Topic: Web

Design and operation of websites

Caveats of the fullscreen API

My example for WebGL and the monitor test use a canvas element for display. In addition there is an option to switch to fullscreen mode. Technically this is achieved by using the fullscreen API. The implementation is always the same:

  1. When clicking the button fullscreen mode the canvas element will be changed to fullscreen by using requestFullscreen().
  2. A handler which reacts to fullscreen changes corrects the width and height of the element to the screen size taking window.devicePixelRatio into account to support the native resolution of the device.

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Search with results in real time

From now on my website provides a search function with results in real time which are displayed as list below the search input. For this I developed a plugin for WordPress which uses the Ajax interface and runs the search while text is entered.

Yes, there are already plugins for this – but the implementation was not too difficult (about 190 lines of code) and I learned something about using Ajax with WordPress.

One thing missing is a good keyboard navigation, but this will propably be added as well. For now you can navigate using the [Tab] key.

Using the keyboard is also possible – with the tab key (or the key your browser uses for changing the focus) you can change from the search input to the result list and move between the entries in the list. The kursor keys  up and down ([↓] / [↑]) can also be used for navigation. To open an entry, press return ([↵]) or [enter]. With [Esc] the result list will be closed without opening an entry.

New features for Lightbox with PhotoSwipe

Meanwhile Lightbox mit PhotoSwipe exists for more than two years and has about 6000 active installations :-).

Compared to the original version I extended PhotoSwipe by a number of features:

  1. Endless loop is also possible with only two pictures.
  2. If the endless loop is not active the arrow buttons for next or previous image will be hidden for the first or last picture.
  3. Full screen view can be activated by pressing the key “F”.
  4. When changing pictures using the arrow buttons or cursor keys in the desktop view the change from one picture to the next is done using an animation similar to the swipe gesture in the mobile view.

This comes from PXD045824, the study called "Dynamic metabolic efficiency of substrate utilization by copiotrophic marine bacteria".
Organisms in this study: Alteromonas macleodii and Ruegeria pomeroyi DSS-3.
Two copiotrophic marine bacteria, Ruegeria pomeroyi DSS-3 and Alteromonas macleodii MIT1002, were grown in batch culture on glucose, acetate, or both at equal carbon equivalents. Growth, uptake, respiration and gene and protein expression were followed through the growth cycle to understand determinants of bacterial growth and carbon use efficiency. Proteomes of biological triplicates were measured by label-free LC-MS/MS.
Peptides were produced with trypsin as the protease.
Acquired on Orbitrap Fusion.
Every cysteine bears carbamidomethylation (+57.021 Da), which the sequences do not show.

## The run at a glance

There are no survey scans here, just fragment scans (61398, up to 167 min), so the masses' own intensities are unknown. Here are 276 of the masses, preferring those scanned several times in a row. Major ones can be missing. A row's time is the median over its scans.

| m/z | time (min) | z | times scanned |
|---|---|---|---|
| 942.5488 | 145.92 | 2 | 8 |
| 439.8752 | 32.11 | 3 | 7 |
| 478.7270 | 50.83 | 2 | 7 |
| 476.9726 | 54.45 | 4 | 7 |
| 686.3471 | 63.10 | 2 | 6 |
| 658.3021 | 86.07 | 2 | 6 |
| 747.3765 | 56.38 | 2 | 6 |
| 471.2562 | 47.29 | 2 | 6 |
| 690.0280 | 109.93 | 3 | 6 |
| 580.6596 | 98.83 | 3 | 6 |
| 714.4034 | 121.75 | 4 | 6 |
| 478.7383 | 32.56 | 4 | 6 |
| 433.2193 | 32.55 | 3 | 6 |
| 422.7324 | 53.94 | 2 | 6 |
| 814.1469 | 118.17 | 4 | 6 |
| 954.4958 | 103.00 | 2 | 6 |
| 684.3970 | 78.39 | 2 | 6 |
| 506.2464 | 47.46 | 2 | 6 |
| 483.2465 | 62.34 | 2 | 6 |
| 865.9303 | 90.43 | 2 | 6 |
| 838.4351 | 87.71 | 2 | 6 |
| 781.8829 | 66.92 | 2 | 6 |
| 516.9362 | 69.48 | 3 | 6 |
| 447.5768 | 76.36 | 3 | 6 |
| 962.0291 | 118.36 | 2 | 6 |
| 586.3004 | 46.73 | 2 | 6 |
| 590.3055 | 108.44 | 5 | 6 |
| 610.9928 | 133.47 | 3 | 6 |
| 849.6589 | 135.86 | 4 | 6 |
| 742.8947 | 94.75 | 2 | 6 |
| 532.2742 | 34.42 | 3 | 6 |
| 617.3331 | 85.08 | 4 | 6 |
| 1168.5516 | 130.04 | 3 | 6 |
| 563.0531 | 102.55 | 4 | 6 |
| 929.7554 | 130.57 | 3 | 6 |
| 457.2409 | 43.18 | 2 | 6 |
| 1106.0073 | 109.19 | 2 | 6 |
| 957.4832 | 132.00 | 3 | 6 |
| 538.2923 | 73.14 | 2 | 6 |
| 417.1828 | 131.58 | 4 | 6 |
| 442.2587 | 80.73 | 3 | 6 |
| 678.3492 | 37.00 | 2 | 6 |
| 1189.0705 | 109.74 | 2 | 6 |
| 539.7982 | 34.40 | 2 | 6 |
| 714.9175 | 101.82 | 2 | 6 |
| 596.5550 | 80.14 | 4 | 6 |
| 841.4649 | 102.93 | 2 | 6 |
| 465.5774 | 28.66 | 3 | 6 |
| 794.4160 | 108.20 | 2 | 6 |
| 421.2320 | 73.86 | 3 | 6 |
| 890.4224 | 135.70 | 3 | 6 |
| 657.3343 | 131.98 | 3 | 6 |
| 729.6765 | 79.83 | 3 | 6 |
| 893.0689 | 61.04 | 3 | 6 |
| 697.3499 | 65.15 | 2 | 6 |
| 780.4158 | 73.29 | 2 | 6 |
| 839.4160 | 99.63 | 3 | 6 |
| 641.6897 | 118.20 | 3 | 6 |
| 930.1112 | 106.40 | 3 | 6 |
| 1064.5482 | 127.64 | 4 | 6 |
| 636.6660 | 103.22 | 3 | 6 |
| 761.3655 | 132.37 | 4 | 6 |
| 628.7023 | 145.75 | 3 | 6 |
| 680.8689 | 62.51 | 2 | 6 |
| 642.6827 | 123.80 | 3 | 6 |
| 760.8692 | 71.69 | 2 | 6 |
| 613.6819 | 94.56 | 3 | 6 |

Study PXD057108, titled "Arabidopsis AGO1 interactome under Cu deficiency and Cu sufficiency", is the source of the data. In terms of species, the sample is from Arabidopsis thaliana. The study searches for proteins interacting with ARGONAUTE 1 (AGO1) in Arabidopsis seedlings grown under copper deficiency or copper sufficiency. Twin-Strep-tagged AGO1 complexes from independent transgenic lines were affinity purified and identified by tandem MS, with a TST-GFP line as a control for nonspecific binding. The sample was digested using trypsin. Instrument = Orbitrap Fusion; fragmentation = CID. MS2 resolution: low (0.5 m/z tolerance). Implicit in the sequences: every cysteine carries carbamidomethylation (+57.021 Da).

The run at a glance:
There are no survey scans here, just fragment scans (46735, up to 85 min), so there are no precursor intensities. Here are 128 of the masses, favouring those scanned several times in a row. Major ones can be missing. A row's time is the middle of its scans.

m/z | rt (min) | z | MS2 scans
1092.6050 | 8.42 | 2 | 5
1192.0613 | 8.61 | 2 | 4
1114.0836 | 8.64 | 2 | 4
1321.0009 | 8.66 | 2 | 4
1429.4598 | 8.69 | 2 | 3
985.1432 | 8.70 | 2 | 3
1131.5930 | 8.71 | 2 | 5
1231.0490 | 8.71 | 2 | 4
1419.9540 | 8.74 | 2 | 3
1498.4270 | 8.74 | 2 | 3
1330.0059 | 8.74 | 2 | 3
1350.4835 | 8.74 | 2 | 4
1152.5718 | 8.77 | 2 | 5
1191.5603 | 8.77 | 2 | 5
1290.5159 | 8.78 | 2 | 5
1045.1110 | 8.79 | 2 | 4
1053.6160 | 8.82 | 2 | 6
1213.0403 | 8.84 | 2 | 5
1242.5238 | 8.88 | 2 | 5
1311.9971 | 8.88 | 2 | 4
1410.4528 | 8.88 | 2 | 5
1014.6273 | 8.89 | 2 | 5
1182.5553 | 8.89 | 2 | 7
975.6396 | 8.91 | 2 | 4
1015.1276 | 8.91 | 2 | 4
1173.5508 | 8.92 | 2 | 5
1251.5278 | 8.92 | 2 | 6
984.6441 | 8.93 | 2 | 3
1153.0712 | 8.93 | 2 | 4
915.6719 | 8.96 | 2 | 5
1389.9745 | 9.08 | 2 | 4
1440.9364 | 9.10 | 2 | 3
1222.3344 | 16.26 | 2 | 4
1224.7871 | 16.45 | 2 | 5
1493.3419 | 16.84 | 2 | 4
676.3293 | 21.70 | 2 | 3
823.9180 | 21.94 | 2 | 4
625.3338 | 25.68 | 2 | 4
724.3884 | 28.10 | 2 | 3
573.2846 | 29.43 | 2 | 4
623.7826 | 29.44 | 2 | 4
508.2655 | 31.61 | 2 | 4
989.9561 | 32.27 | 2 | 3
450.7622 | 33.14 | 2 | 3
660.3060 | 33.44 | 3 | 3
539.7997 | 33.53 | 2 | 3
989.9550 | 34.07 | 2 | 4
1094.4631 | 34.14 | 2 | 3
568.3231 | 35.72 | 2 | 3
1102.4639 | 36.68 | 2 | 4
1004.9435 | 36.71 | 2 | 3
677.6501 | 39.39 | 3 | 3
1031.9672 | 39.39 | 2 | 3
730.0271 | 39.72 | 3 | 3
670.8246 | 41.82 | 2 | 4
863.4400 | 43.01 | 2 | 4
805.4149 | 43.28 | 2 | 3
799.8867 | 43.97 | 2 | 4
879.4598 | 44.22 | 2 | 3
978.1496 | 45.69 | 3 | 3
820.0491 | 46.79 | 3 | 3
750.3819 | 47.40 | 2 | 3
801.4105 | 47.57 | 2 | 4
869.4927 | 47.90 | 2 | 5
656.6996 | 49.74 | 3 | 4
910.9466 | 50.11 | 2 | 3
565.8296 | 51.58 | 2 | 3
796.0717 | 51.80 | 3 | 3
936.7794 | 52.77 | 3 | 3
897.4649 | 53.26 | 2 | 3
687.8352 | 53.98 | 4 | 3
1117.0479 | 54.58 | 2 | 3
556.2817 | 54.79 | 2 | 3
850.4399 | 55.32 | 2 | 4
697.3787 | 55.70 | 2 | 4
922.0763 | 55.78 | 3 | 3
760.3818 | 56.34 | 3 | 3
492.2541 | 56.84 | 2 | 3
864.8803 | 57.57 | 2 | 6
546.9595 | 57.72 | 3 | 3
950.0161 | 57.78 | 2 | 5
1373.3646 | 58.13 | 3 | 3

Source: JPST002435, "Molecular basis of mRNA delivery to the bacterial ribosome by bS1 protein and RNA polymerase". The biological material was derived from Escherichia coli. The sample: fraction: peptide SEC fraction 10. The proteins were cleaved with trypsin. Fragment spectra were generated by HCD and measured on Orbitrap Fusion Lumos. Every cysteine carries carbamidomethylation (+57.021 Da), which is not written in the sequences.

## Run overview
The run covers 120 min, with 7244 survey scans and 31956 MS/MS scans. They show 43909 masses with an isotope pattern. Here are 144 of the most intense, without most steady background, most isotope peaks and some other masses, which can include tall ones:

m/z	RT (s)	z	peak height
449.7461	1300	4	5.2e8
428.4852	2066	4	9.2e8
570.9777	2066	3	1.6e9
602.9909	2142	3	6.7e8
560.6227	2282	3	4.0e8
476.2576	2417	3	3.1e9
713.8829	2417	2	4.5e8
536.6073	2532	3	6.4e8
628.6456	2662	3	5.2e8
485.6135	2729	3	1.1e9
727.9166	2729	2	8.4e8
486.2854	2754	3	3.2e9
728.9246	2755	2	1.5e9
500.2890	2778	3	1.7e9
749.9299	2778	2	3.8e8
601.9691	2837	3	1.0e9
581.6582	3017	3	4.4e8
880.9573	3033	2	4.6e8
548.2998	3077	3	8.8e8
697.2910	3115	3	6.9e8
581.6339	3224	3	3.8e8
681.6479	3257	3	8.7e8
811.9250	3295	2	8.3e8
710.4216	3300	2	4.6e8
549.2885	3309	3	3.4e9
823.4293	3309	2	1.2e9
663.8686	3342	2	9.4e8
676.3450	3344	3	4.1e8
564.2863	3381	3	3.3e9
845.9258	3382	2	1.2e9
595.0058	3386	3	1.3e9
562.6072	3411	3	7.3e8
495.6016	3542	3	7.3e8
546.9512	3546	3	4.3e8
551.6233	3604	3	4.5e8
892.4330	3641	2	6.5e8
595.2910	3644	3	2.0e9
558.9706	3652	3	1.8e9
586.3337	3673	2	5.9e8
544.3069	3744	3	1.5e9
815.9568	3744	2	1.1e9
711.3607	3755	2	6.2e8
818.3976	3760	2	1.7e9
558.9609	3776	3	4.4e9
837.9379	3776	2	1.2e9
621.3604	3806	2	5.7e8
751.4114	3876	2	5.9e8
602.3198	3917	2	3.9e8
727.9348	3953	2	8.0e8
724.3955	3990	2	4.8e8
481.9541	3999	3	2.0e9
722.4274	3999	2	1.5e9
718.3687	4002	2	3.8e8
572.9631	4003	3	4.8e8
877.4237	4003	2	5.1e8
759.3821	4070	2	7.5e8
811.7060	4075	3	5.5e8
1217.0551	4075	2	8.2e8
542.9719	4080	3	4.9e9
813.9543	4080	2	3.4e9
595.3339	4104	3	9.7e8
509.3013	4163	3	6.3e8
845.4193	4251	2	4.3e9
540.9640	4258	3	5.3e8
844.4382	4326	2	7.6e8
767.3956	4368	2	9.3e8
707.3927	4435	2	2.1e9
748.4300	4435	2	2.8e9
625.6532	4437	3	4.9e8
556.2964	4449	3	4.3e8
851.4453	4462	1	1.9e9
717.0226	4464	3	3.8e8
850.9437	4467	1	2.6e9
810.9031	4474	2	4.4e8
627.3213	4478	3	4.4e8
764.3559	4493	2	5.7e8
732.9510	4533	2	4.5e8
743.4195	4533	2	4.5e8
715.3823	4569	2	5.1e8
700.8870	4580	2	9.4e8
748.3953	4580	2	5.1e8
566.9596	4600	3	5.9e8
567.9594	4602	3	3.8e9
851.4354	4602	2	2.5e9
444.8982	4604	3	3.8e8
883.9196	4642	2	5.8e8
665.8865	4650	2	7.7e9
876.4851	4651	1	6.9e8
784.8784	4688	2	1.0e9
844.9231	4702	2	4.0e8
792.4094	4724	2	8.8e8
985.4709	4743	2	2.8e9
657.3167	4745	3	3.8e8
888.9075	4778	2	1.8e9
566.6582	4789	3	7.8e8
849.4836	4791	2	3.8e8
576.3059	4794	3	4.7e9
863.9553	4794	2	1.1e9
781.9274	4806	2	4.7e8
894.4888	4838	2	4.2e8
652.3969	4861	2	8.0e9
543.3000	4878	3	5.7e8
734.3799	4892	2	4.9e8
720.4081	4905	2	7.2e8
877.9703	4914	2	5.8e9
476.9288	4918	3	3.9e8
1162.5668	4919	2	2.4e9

In addition it is now also possible to display WordPress galleries or Gutenberg gallery blocks in their own lightbox.

Lightbox with PhotoSwipe

In the past I have used the plugin “Responsive Lightbox” for the enlarged display of pictures. Unfortunately, this solution had some weaknesses:

  • No possibility to enlarge the picture view.
  • Swipe gestures are quite “jerky” – you can see how the picture view follows the finger movement very slowly

In particular, I noticed the lack of the possibility of image magnification on another website, where I have seen people who have tried to enlarge individual images with the common two-finger gesture on their smartphones.

As an alternative, I finally discovered PhotoSwipe – a JavaScript library that not only allows you to magnify images with a mouse click or finger gestures, but also provides a full-screen view. Also, the response to input is much snappier as in “Responsive Lightbox”.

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Error in the editor of WordPress 4.6

Recently WordPress 4.6 was released. Unfortunately there is a little error in the text editor: when you move down in content in the “text” view and then edit something it may happen that the view jumps back to the top.

This error is also documented in the Trac of WordPress and there is also a fix for it which will be used for the upcoming version 4.6.1.

Good bye ancient software

In the past I also supported quite old software on my web site technically:

  • Internet Explorer 8 (and older), which was published on March 5, 2008.
  • Windows XP, whose official support has ended in April 2014 and which lacks support for SNI. Browsers running in Windows XP which don’t bring their own TLS implementation can not access my website using HTTPS (for example Chrome or Internet Explorer).
  • Android 2 or older which also lacks the support for SNI.

Now it is August 2016. Windows XP and older versions of the Internet Explorer are obsolete and not widely used any longer. For example only 0.1% of the requests on my web site where using Internet Explorer 8. Older versions are practically non-existent. For Android 2 the situation is similar: less than 0.1%.

Therefore I decided to stop the support of this ancient software from now on. The web site now also uses HTTPS always (which means the browsers have to support SNI) and html5shiv is also not used any longer.

PS: My web site is still barrier-free and can also be used without JavaScript.

Extended example for WebGL

My example for WebGL was extended to handle touch events on smartphones and tablets.

At the moment only touches with one finger will be handled like click and drag using a mouse, so you can rotate the model with one finger. The recognition of gestures with two fingers for “pinch to zoom” is missing yet.